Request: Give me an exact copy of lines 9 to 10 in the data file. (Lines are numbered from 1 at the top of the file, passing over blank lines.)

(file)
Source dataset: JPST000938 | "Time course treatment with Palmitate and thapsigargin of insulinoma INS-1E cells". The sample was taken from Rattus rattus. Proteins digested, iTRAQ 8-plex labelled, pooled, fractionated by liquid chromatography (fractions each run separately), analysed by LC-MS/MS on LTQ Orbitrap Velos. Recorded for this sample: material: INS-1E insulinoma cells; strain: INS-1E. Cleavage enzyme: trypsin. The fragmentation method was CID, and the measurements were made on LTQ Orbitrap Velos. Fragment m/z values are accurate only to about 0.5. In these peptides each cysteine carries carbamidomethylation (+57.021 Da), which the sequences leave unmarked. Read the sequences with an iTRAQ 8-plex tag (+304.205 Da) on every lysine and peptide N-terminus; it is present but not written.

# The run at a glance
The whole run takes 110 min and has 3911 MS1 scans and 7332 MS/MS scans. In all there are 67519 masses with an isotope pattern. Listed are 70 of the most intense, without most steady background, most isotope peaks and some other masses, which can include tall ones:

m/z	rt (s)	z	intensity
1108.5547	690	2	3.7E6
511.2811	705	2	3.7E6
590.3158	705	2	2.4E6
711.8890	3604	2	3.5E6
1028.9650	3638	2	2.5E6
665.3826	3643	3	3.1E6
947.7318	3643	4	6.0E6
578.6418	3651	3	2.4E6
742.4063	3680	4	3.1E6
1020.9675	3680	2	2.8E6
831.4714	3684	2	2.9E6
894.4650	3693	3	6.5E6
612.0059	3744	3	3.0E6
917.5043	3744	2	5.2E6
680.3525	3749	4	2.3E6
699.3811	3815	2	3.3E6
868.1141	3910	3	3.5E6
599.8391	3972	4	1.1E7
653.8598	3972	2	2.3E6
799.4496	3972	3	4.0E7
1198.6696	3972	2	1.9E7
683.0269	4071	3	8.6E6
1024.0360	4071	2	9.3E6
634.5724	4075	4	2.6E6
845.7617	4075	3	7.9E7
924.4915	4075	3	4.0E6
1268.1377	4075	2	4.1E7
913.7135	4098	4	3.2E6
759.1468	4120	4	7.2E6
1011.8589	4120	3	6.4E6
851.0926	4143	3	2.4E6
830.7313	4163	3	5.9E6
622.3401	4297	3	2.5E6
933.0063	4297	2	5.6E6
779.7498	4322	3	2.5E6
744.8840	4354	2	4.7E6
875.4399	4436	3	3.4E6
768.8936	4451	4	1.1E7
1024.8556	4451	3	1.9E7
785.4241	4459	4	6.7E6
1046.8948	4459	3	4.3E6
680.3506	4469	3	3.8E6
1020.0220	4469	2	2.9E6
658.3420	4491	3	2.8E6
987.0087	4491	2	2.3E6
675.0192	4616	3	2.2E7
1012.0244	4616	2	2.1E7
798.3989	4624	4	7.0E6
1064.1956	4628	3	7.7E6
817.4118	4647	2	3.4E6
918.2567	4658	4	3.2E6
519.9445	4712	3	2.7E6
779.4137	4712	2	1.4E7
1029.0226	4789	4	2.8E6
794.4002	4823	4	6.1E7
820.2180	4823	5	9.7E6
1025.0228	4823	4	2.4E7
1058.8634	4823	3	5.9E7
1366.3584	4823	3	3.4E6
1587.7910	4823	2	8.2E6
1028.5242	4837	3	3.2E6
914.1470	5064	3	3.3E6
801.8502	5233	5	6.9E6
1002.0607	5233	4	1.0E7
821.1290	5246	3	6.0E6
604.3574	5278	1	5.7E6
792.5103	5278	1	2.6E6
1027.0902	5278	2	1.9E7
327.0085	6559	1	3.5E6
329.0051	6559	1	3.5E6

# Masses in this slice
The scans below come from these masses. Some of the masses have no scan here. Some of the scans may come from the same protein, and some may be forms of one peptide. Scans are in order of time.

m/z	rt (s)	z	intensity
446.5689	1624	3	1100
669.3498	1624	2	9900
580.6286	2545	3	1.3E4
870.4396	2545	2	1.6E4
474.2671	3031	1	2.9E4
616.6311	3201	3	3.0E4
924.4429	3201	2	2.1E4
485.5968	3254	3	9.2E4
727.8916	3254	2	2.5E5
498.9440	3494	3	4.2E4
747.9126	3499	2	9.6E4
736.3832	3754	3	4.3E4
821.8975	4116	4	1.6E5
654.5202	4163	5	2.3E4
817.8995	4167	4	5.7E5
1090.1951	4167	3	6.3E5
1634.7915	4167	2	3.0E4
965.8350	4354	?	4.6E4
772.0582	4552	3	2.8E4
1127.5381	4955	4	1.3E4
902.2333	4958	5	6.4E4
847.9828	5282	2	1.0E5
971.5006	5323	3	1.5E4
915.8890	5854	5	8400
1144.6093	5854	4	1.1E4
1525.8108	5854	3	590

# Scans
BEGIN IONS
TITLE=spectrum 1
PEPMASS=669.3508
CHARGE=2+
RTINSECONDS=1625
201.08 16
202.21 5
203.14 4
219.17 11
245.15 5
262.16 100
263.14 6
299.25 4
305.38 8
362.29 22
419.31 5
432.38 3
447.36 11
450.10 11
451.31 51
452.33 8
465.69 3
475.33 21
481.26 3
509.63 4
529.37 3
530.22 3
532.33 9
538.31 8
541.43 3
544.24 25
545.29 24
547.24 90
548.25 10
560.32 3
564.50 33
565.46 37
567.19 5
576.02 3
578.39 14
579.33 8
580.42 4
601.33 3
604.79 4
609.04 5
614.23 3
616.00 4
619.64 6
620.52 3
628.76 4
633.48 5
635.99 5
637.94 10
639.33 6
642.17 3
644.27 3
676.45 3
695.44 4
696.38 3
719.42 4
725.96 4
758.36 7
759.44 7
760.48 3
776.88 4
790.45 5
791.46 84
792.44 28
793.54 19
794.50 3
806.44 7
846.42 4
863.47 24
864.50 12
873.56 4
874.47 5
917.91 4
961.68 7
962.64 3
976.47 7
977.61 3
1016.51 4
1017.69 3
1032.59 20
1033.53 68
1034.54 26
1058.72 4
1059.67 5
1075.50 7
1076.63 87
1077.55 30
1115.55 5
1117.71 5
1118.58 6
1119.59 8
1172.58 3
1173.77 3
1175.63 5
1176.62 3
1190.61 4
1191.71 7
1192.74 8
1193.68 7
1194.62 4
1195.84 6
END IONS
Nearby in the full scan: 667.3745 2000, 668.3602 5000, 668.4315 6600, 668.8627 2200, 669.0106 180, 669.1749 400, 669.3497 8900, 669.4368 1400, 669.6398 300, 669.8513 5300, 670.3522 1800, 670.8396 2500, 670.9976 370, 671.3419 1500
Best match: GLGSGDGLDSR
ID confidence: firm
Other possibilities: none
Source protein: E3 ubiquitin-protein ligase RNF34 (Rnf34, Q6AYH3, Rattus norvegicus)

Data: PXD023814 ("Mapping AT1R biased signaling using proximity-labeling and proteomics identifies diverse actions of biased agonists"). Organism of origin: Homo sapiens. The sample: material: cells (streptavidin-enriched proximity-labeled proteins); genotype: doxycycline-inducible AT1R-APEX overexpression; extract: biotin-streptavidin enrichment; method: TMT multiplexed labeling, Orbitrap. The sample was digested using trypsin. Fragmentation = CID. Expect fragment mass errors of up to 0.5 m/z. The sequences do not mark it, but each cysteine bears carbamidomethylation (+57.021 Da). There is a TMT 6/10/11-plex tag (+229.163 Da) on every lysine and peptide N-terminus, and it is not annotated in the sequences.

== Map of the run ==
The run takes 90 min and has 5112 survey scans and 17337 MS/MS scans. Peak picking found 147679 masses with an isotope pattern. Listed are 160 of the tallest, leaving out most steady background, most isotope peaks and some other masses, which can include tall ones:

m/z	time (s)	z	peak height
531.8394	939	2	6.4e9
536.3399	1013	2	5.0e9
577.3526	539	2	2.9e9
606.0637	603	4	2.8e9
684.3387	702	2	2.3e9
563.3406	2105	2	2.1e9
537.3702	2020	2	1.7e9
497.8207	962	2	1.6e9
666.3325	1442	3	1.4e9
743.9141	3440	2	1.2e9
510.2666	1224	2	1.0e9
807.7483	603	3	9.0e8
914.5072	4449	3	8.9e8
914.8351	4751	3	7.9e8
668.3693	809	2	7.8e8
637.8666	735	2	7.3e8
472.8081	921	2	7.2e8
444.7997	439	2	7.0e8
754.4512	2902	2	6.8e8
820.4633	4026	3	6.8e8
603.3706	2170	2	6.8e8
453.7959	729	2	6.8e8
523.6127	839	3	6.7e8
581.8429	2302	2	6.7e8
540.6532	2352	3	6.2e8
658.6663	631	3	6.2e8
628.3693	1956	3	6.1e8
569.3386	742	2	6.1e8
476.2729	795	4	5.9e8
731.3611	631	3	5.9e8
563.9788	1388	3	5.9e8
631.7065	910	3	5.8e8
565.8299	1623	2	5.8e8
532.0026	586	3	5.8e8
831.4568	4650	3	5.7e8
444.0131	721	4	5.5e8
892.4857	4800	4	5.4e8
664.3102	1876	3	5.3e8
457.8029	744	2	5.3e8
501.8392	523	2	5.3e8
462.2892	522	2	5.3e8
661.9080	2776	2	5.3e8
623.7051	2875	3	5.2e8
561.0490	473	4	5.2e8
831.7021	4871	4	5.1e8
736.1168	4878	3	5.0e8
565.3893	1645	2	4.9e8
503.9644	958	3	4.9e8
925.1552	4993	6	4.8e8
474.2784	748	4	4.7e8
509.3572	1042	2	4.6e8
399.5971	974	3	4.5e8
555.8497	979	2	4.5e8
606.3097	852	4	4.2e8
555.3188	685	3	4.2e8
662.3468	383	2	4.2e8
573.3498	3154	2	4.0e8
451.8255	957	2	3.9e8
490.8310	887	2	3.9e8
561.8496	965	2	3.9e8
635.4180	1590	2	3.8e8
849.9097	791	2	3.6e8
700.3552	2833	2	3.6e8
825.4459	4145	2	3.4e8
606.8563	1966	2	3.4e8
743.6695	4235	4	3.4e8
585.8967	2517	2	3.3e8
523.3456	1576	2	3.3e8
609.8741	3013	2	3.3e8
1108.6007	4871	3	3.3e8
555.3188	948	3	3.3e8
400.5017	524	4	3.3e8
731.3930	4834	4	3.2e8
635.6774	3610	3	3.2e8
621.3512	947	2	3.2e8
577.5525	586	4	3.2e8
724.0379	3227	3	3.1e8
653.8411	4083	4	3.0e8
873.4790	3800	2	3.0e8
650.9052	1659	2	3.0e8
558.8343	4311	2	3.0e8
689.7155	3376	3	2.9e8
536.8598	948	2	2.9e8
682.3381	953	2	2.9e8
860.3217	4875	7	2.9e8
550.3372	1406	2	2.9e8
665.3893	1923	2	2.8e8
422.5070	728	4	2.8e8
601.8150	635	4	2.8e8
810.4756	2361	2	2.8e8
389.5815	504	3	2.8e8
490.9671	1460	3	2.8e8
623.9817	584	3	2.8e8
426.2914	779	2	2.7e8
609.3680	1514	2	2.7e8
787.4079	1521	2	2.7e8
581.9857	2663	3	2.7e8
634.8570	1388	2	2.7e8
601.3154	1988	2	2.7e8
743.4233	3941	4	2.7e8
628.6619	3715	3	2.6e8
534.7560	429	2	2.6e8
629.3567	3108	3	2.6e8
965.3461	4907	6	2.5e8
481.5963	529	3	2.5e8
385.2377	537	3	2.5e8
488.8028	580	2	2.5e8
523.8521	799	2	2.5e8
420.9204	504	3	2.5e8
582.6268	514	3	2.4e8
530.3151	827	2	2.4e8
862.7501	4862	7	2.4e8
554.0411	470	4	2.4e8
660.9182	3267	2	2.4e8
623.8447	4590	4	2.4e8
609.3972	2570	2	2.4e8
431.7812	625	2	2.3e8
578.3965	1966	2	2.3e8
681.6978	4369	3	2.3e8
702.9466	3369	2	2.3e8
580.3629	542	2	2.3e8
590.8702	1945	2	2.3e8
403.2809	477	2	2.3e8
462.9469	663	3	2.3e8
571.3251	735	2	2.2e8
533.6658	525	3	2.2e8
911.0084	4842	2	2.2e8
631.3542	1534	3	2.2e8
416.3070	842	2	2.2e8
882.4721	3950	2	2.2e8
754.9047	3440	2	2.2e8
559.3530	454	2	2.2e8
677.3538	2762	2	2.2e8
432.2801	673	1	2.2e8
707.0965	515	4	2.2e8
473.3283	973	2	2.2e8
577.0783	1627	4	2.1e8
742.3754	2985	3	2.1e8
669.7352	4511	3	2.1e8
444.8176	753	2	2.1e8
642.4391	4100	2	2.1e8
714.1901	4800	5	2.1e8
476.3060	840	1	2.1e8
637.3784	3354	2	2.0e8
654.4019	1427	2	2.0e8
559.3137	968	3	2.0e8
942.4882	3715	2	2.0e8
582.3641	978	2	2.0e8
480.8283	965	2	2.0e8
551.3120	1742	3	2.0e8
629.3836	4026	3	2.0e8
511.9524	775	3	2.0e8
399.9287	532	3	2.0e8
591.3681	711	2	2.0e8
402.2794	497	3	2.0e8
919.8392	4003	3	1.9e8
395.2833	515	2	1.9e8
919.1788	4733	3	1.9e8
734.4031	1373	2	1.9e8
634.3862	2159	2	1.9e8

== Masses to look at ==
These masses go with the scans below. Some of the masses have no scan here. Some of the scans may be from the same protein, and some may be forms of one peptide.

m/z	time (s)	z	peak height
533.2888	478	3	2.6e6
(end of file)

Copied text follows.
1028.9650	3638	2	2.5E6
665.3826	3643	3	3.1E6